Importantly, processes inherit their cgroup membership from their parent process, and cannot move themselves out of (or into) a cgroup unless they have appropriate privileges, which means that a process cannot escape its any limitations that have been imposed on it by forking. Compare this with the use of setrlimit, where a process’s use of memory (for example) can be limited using an RLIMIT_AS (address space) limitation, but the process can fork and its children can consume additional memory without drawing from the resources of the original process. With Cgroups on the other hand, a process and all its children draw resources from the containing group.


    cgroup controllers implemented a number of knobs which would never be accepted as public APIs because they were just adding control knobs to system-management pseudo filesystem. cgroup ended up with interface knobs which were not properly abstracted or refined and directly revealed kernel internal details.

    These knobs got exposed to individual applications through the ill-defined delegation mechanism effectively abusing cgroup as a shortcut to implementing public APIs without going through the required scrutiny.


    cgroup v1 allowed threads to be in any cgroups which created an interesting problem where threads belonging to a parent cgroup and its children cgroups competed for resources. This was nasty as two different types of entities competed and there was no obvious way to settle it. Different controllers did different things.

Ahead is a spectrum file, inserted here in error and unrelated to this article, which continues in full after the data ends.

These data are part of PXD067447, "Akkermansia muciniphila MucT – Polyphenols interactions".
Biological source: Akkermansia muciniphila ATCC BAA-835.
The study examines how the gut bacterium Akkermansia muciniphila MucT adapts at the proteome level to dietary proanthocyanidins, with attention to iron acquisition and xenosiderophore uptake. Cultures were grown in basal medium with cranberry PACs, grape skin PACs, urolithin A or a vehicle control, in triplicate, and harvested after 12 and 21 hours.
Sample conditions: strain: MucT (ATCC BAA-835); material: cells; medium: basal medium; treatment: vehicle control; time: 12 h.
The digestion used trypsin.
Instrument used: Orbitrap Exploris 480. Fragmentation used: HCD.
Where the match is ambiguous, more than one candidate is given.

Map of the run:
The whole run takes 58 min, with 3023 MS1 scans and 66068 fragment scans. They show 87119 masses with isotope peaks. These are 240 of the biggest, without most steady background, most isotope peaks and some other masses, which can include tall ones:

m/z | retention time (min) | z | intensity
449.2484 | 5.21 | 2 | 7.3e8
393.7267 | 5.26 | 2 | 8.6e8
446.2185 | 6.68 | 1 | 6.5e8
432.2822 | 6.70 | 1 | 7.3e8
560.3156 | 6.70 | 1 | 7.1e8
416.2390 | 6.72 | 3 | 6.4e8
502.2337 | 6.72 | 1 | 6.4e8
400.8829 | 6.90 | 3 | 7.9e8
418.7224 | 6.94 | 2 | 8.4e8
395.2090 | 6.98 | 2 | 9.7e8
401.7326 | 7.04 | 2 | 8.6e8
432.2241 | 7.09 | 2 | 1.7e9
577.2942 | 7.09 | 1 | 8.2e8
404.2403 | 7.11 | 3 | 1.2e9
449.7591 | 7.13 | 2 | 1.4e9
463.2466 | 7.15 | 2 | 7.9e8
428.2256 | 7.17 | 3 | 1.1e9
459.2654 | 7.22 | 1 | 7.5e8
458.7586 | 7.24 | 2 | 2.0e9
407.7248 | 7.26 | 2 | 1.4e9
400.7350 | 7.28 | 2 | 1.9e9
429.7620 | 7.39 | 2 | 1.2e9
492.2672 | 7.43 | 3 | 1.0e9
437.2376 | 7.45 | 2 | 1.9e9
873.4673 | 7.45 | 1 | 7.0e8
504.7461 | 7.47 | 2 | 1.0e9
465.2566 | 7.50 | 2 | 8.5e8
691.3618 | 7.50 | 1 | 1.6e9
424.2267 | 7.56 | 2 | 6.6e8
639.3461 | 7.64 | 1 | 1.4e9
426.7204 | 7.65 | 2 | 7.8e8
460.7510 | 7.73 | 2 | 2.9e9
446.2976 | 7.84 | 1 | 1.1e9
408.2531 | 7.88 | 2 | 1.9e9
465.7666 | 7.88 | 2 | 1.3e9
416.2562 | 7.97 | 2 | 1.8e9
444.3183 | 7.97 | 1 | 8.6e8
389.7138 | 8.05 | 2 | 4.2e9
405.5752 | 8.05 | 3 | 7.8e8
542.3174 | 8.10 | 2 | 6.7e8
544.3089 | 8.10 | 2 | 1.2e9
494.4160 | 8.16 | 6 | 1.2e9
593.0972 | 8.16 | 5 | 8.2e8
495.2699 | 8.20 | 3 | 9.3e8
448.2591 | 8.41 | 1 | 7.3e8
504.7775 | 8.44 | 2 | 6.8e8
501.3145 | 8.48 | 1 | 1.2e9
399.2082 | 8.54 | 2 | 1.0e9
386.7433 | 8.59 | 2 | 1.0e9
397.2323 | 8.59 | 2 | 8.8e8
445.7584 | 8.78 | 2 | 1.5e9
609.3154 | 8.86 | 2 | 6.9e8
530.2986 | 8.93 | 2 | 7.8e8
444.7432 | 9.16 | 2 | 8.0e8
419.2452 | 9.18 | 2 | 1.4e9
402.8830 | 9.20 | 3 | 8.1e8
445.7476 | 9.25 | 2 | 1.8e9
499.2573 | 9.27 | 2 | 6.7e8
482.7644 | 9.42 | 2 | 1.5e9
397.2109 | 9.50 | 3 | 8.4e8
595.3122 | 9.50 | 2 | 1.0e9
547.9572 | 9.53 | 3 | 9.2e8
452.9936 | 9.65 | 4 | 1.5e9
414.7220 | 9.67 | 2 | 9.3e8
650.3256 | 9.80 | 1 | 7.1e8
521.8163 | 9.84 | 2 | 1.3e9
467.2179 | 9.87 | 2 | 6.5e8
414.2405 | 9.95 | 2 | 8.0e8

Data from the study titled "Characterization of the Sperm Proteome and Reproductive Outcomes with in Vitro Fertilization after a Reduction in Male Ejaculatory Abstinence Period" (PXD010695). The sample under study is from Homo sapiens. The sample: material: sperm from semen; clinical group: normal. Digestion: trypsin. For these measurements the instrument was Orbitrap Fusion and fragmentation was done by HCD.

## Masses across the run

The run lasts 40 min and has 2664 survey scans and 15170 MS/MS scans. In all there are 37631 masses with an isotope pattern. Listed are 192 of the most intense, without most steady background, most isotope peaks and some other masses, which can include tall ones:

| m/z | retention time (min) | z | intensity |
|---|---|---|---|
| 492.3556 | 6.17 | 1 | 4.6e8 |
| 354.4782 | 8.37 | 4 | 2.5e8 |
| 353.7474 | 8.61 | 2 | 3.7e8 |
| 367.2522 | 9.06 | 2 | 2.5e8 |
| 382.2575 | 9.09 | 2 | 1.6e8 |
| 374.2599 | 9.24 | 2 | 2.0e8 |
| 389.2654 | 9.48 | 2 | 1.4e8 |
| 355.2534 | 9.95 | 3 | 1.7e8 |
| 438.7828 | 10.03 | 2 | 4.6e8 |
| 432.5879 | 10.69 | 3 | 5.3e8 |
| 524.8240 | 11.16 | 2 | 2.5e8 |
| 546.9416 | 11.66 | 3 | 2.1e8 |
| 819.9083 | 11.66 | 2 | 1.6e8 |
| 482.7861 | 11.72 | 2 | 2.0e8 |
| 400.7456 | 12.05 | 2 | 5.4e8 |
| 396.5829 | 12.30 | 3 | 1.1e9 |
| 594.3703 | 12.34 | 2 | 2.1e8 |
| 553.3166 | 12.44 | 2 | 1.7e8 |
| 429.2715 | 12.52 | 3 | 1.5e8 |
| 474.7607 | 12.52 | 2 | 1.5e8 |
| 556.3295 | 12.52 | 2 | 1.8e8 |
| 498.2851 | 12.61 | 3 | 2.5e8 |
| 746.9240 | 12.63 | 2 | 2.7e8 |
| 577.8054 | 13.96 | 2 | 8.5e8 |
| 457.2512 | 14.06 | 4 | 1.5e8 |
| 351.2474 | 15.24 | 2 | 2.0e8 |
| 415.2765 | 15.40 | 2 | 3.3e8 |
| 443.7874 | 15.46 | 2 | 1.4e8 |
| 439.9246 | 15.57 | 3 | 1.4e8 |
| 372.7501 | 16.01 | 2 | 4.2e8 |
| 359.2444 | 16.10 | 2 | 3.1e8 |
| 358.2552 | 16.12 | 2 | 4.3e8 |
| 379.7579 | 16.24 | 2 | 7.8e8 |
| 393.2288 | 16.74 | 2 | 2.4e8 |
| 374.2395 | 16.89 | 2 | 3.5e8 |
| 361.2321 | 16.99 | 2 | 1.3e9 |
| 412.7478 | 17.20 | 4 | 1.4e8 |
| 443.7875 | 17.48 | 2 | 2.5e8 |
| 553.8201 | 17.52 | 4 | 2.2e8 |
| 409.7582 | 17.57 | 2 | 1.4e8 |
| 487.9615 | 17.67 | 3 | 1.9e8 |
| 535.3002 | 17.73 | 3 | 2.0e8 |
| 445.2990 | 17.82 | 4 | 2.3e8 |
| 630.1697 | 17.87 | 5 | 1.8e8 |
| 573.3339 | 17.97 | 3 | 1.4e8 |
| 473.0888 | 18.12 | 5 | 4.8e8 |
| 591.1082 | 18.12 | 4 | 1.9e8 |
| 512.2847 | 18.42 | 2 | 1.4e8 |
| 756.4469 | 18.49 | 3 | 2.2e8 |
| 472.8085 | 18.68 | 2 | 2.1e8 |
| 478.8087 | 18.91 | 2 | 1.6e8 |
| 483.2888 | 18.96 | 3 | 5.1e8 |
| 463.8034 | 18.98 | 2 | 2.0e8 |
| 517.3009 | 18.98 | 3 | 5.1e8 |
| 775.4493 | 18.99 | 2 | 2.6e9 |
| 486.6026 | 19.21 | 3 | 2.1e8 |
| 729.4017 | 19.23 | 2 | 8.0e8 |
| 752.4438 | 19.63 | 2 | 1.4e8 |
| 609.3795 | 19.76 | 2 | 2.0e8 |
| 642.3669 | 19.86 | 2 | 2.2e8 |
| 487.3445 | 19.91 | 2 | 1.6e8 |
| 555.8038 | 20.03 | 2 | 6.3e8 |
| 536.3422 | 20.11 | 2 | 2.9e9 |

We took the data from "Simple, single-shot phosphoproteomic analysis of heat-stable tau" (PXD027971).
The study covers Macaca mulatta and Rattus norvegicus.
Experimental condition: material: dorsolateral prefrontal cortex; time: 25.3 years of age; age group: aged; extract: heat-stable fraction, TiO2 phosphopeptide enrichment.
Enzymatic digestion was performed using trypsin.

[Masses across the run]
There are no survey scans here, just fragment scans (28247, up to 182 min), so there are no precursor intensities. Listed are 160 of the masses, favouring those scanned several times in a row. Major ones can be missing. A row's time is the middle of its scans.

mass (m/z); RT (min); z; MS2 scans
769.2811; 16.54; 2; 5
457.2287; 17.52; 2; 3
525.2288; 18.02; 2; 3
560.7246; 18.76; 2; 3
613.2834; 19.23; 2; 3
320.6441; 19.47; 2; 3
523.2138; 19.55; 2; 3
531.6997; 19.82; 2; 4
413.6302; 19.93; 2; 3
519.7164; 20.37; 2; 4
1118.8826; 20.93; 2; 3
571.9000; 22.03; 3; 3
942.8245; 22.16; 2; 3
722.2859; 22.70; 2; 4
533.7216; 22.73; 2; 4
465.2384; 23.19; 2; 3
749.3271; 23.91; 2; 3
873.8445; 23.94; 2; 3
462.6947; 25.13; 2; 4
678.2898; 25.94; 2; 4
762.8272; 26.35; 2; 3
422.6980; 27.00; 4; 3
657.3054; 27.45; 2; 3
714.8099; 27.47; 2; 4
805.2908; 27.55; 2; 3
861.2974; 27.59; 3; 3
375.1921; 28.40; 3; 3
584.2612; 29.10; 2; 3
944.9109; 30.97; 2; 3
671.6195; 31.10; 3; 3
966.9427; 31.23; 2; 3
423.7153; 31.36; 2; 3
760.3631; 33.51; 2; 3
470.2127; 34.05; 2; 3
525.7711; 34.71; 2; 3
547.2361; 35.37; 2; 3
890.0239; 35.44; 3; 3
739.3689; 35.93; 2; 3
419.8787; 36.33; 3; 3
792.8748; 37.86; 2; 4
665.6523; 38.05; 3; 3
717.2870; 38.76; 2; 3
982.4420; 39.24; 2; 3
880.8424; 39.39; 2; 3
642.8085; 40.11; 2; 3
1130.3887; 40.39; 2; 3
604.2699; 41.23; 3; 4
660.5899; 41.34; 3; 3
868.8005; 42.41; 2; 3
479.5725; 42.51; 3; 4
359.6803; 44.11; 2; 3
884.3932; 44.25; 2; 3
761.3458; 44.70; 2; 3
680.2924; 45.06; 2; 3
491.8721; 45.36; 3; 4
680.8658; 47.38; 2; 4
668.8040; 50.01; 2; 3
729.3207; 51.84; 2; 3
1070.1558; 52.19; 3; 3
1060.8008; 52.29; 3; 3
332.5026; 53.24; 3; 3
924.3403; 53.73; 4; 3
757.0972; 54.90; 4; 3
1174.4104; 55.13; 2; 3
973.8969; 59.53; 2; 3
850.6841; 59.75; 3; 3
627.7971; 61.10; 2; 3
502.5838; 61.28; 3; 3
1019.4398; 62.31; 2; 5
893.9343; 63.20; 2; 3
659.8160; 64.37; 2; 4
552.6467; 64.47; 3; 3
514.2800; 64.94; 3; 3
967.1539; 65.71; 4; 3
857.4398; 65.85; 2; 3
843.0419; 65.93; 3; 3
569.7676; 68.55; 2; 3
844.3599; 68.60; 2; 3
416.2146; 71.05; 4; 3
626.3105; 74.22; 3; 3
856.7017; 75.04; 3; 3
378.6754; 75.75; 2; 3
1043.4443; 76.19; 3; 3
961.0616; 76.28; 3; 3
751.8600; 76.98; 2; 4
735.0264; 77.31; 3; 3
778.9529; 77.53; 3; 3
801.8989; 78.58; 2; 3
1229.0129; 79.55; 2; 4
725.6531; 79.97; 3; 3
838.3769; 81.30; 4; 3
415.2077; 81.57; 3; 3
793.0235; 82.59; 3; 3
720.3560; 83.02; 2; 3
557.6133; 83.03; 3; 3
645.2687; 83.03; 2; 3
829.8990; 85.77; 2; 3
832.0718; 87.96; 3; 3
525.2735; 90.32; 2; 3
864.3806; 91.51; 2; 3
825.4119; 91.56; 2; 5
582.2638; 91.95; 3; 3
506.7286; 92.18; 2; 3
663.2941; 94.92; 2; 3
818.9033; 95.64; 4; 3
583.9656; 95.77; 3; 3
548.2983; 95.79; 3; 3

2. Also see the cgroup v2 docs: "Issues with v1 and Rationales for v2":

    Multiple Hierarchies

    cgroup v1 allowed an arbitrary number of hierarchies and each hierarchy could host any number of controllers. While this seemed to provide a high level of flexibility, it wasn’t useful in practice.

    For example, as there is only one instance of each controller, utility type controllers such as freezer which can be useful in all hierarchies could only be used in one. The issue is exacerbated by the fact that controllers couldn’t be moved to another hierarchy once hierarchies were populated. Another issue was that all controllers bound to a hierarchy were forced to have exactly the same view of the hierarchy. It wasn’t possible to vary the granularity depending on the specific controller.